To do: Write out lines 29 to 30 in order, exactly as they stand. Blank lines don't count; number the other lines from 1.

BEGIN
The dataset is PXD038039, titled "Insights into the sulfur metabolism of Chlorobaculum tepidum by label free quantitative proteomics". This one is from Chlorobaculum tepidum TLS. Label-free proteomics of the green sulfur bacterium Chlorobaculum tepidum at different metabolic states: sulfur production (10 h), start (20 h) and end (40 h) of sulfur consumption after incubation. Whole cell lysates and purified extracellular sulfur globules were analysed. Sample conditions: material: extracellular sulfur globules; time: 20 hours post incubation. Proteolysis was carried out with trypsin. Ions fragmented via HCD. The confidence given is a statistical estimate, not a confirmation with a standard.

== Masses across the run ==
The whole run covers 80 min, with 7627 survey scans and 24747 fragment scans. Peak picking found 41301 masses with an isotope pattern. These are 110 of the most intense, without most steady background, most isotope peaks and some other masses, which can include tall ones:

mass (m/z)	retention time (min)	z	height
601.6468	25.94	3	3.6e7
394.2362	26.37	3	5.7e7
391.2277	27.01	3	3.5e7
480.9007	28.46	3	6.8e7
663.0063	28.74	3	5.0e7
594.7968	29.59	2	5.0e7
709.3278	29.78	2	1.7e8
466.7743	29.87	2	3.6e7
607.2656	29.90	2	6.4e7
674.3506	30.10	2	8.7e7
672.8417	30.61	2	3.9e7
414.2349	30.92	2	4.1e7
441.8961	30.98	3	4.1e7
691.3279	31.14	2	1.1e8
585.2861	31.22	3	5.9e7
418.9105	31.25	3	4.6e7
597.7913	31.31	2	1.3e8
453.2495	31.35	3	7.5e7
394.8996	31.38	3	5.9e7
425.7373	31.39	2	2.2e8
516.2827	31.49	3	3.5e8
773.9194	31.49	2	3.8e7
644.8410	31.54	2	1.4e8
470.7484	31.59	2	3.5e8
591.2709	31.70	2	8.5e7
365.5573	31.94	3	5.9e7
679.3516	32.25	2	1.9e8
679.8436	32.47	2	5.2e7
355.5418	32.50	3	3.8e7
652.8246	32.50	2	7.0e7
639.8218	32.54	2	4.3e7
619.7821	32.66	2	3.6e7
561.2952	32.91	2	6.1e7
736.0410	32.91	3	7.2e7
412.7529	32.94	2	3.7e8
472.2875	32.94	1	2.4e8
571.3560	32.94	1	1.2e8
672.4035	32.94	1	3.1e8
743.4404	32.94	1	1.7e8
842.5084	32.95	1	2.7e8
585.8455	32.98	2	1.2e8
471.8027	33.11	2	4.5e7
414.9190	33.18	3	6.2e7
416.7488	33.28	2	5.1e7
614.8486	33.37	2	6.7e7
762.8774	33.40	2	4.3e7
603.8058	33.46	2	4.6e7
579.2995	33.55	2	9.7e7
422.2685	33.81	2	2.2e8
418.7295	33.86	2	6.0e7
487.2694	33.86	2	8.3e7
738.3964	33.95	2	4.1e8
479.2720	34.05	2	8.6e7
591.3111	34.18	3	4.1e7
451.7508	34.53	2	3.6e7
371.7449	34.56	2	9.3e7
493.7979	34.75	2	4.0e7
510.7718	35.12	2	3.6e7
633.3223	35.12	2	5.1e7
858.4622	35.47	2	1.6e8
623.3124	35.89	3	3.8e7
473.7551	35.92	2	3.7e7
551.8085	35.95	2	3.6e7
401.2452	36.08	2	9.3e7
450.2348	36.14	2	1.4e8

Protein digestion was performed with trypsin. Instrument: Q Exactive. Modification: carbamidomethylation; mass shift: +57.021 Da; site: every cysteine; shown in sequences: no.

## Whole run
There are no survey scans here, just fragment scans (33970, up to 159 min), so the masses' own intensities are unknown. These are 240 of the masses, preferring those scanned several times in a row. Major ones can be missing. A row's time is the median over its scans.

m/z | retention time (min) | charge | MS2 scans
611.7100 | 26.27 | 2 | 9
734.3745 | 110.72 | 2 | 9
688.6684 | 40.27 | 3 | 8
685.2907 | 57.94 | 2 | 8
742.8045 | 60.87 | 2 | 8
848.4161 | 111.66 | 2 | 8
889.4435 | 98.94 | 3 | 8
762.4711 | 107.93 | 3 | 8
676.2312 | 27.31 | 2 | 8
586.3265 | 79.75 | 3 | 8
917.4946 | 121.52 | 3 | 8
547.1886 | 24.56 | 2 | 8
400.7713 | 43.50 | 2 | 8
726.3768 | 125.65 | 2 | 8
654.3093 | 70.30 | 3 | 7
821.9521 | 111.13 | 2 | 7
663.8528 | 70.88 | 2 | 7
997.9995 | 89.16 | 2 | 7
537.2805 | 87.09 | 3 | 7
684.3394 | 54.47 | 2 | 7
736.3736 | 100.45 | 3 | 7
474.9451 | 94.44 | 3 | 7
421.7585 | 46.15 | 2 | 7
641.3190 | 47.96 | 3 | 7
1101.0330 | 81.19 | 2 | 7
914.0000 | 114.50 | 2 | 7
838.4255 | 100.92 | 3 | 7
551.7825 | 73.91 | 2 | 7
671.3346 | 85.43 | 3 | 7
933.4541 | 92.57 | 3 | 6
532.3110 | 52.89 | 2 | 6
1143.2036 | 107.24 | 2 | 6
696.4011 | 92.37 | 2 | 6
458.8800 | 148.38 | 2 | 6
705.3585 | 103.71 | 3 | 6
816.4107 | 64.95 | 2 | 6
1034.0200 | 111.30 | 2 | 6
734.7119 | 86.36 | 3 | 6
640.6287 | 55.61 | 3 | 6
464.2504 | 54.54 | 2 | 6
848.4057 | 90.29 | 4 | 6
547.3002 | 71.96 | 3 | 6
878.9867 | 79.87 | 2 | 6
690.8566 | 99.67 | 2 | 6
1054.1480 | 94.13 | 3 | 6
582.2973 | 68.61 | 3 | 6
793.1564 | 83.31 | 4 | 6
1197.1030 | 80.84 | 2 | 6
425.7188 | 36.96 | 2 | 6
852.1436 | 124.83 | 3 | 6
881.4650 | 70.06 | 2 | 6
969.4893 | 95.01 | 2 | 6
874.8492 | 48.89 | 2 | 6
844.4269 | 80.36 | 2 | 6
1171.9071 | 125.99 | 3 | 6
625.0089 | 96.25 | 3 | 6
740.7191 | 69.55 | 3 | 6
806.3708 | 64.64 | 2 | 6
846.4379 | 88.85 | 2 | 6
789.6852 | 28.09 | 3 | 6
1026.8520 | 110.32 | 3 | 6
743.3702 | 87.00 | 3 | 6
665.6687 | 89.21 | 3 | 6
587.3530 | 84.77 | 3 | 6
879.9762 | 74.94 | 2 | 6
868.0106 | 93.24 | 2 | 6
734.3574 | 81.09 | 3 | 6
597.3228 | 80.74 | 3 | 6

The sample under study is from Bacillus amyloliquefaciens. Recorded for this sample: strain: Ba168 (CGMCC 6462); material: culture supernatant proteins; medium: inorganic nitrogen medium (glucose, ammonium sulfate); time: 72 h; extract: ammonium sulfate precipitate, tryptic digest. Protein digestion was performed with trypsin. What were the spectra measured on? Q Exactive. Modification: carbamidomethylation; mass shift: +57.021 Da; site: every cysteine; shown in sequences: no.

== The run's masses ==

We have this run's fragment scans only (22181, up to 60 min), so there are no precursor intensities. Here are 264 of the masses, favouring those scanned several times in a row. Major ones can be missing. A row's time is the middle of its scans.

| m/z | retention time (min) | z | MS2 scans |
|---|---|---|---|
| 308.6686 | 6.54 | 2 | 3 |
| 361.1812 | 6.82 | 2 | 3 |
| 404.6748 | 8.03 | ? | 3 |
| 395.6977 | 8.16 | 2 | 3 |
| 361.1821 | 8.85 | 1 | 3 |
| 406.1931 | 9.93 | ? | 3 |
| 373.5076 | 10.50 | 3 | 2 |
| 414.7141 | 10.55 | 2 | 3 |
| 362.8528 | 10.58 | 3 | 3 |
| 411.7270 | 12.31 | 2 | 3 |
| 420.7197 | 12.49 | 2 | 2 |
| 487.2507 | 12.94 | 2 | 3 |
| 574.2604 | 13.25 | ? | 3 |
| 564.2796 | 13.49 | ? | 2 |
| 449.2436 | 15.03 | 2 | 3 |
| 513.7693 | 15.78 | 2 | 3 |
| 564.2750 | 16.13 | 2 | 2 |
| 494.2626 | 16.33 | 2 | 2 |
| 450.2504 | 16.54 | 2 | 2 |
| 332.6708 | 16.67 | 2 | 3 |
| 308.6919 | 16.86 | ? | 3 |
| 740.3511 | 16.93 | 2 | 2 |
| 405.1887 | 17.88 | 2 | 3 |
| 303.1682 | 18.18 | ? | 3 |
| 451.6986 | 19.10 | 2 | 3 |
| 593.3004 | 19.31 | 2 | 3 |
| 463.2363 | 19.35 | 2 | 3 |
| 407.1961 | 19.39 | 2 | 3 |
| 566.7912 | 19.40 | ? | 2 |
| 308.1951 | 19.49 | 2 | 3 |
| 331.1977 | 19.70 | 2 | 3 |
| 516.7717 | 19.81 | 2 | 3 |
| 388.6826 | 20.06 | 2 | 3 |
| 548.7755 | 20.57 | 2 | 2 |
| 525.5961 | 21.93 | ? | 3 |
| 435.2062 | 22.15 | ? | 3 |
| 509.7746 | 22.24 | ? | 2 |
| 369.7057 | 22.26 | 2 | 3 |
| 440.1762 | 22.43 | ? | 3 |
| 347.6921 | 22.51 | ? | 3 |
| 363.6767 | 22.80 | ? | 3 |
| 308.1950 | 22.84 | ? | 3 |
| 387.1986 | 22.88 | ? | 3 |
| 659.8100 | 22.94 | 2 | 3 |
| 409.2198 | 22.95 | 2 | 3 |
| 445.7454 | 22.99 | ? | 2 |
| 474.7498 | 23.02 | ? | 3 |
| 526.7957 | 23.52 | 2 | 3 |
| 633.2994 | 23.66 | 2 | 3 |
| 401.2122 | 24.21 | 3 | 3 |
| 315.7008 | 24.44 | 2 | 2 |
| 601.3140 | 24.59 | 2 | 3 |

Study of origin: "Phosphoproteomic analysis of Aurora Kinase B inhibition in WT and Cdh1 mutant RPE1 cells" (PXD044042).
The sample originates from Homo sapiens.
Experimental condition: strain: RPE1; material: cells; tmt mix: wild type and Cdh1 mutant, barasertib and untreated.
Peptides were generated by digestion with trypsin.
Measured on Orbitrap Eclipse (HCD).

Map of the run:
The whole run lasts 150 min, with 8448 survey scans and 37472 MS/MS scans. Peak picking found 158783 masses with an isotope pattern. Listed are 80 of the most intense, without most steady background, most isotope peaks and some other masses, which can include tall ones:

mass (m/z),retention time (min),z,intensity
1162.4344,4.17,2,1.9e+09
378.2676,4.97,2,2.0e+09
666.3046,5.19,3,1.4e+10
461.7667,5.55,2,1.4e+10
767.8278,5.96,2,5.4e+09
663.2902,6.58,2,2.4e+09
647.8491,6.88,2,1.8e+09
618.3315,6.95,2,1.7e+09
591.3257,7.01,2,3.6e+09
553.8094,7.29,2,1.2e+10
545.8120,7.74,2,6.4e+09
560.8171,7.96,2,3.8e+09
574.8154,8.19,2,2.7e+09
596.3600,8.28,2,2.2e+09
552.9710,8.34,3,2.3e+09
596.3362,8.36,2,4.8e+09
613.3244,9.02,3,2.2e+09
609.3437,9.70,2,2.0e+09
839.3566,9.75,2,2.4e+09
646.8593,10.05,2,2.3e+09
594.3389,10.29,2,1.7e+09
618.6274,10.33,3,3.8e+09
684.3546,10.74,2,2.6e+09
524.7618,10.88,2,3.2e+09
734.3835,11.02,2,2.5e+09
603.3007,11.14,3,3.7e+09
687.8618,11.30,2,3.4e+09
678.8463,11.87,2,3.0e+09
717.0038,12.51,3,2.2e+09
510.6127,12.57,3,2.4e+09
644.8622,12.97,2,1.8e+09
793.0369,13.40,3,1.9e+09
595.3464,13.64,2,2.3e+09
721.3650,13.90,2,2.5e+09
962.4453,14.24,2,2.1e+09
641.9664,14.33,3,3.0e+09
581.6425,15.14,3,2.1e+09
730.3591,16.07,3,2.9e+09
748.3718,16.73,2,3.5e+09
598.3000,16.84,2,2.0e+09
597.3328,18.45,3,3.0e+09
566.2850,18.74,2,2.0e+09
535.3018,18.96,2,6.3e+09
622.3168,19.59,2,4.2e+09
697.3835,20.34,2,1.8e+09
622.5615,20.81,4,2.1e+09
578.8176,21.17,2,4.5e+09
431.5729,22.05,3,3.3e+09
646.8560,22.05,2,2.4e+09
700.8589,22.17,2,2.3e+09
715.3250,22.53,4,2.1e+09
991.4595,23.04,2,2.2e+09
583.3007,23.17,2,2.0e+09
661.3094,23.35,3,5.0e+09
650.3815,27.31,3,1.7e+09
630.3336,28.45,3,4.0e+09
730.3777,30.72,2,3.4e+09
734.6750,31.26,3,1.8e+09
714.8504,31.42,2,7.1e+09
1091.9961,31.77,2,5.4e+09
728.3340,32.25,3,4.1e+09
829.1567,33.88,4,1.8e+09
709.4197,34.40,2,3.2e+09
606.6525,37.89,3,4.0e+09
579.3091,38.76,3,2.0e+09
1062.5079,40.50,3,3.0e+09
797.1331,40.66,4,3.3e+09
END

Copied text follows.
591.2709	31.70	2	8.5e7
365.5573	31.94	3	5.9e7